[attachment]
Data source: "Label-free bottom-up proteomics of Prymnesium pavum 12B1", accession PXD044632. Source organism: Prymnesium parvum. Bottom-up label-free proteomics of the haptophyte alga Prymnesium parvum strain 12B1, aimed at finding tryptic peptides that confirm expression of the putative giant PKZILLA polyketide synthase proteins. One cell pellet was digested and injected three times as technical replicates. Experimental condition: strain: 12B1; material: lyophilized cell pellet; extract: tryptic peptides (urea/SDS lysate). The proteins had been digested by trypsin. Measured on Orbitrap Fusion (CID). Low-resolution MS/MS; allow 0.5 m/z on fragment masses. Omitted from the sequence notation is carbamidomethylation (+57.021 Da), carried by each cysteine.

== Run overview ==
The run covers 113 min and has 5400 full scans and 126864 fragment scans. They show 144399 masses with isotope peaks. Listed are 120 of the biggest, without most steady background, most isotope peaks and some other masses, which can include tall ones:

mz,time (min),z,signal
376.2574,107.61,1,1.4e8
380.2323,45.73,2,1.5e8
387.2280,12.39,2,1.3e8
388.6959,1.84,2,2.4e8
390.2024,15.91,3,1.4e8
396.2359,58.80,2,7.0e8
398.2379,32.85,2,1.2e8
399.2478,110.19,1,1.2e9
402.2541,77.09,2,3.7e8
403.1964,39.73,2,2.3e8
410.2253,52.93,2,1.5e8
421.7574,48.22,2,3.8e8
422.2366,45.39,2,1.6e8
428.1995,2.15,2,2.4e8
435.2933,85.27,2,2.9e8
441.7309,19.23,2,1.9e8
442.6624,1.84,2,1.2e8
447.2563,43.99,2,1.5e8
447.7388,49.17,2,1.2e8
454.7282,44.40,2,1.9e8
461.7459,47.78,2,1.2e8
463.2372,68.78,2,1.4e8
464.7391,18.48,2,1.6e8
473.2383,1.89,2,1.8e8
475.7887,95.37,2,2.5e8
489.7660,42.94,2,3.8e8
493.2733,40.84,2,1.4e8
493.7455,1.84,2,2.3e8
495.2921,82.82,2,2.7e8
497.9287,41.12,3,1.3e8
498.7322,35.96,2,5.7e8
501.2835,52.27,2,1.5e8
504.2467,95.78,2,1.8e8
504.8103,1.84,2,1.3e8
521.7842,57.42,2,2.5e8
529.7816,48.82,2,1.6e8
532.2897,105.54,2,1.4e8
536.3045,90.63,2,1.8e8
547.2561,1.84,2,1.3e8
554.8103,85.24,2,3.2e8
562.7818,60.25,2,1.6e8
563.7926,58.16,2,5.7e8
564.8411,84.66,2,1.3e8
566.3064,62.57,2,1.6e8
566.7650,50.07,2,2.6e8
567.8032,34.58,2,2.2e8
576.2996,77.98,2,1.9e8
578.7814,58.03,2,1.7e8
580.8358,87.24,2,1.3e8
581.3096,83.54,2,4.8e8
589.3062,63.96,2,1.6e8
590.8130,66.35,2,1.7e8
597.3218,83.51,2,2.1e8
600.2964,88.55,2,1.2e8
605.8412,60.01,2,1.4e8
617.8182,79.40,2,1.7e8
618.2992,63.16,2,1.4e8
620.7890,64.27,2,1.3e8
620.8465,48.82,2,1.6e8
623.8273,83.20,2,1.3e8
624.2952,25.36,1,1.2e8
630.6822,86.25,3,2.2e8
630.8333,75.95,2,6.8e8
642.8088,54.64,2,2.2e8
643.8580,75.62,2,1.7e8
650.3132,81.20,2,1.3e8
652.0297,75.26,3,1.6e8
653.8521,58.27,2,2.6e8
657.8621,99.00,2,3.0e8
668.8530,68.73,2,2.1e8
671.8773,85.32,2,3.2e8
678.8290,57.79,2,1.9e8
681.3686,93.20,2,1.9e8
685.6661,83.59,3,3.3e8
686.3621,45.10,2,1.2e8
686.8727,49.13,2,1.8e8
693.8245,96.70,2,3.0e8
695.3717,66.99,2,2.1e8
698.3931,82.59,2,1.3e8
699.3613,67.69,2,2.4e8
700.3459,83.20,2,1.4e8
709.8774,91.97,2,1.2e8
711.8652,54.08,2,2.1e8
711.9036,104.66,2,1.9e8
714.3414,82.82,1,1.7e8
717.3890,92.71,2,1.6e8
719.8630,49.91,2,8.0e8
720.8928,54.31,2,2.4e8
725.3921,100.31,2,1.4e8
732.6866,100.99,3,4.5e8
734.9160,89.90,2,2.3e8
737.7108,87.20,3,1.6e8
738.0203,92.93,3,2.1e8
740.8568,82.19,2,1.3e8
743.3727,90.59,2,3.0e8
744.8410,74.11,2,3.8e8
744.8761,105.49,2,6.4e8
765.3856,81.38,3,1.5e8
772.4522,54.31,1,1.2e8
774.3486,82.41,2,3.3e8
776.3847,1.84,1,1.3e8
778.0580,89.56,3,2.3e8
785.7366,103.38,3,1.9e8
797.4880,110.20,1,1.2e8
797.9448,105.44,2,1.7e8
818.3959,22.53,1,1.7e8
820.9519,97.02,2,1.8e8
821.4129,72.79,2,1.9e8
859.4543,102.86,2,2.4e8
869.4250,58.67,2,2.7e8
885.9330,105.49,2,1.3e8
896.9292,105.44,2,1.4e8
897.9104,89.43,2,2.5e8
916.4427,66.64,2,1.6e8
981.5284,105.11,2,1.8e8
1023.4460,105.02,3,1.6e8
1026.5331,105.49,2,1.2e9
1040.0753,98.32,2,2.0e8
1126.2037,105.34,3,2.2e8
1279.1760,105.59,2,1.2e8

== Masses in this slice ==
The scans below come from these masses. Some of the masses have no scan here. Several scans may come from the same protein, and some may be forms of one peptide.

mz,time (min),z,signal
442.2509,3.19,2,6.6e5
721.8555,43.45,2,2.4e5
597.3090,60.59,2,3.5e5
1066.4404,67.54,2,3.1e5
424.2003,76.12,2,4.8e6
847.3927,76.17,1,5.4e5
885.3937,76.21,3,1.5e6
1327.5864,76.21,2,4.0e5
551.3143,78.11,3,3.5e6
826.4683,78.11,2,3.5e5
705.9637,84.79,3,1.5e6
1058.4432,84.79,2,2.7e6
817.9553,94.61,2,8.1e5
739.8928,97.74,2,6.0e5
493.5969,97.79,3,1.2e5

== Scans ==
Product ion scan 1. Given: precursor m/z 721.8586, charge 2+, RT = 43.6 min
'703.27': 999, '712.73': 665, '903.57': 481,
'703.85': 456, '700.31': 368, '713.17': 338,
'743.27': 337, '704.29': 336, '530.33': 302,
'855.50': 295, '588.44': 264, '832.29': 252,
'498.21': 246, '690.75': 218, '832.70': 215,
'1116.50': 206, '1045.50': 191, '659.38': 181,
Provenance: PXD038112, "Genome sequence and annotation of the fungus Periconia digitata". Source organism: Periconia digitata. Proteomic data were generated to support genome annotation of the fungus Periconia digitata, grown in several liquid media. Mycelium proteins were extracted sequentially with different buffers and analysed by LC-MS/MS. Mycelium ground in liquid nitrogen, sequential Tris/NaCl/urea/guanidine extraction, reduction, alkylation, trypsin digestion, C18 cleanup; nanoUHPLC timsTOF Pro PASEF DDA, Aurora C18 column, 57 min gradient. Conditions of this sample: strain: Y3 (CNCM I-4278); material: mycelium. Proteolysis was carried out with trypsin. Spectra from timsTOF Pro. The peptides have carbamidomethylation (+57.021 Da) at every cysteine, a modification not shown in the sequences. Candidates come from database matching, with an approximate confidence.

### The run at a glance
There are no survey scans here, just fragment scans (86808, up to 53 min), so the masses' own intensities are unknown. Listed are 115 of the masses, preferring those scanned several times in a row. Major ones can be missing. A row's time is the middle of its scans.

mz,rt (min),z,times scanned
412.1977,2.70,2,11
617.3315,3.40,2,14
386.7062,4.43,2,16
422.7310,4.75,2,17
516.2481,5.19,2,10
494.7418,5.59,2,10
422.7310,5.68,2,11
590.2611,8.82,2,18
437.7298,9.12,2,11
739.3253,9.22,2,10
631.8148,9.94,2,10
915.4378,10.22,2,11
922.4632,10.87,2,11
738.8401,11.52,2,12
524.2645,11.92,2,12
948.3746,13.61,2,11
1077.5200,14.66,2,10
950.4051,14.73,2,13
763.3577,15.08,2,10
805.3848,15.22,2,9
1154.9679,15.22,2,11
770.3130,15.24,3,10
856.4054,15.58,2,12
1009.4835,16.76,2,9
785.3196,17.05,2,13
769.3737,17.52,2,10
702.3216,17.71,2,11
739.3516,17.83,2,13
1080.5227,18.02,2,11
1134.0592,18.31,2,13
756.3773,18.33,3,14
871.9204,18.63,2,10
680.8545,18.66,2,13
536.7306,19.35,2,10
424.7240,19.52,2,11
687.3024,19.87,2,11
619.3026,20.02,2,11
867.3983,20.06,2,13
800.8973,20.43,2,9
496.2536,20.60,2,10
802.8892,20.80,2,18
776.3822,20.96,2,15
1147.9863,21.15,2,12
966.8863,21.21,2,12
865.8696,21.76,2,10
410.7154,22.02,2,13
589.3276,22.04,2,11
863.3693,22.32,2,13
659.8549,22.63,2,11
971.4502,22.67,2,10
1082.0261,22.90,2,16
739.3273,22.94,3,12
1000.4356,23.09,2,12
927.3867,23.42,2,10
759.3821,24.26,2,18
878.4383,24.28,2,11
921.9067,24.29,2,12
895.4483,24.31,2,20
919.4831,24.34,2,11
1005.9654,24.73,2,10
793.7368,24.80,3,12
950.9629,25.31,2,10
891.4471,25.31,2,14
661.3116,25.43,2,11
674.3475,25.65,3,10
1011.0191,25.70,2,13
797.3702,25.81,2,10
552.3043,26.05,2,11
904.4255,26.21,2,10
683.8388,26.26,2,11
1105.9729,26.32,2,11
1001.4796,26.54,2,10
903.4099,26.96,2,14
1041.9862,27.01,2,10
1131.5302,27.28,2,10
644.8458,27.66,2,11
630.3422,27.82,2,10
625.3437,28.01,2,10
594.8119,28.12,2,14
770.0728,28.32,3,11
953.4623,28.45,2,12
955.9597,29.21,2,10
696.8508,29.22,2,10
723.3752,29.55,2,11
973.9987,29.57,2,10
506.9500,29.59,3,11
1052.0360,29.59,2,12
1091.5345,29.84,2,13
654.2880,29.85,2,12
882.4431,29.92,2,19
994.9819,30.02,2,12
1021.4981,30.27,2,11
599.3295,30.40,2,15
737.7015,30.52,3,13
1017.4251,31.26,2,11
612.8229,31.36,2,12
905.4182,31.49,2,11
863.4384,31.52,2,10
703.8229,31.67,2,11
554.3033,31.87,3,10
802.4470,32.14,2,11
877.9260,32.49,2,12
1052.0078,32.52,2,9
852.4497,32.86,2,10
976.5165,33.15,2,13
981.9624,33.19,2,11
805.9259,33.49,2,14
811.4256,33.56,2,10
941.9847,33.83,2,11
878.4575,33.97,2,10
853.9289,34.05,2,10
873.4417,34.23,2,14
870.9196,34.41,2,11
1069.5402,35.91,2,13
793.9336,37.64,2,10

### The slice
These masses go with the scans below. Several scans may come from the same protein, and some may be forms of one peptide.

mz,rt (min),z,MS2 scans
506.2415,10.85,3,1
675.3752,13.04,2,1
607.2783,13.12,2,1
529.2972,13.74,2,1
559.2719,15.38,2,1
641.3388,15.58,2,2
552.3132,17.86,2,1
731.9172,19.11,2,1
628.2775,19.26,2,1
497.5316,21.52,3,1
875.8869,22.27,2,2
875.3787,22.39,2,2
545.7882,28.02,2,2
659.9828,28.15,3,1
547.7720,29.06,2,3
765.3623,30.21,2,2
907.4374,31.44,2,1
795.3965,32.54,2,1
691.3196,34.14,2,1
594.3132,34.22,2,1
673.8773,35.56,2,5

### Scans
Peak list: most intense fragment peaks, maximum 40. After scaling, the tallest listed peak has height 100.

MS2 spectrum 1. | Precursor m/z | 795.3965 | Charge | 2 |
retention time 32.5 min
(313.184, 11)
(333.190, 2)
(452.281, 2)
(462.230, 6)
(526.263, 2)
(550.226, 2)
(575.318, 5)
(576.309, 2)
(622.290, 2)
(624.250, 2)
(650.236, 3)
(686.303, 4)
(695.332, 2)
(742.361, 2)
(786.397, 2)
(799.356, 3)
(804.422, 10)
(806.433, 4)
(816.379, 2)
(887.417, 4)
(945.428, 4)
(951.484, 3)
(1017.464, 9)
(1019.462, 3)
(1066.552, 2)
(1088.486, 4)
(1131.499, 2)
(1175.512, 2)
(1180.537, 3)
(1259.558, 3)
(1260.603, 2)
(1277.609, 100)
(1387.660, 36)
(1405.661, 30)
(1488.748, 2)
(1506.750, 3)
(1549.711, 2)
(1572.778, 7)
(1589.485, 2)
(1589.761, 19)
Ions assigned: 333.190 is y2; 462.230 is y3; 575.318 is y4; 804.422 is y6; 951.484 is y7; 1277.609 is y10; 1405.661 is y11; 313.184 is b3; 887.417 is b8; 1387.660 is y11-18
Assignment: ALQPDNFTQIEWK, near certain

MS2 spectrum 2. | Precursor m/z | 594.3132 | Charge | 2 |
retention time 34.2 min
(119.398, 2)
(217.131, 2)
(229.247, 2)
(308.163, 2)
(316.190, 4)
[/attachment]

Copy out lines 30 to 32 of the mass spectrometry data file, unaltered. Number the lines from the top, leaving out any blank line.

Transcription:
489.7660,42.94,2,3.8e8
493.2733,40.84,2,1.4e8
493.7455,1.84,2,2.3e8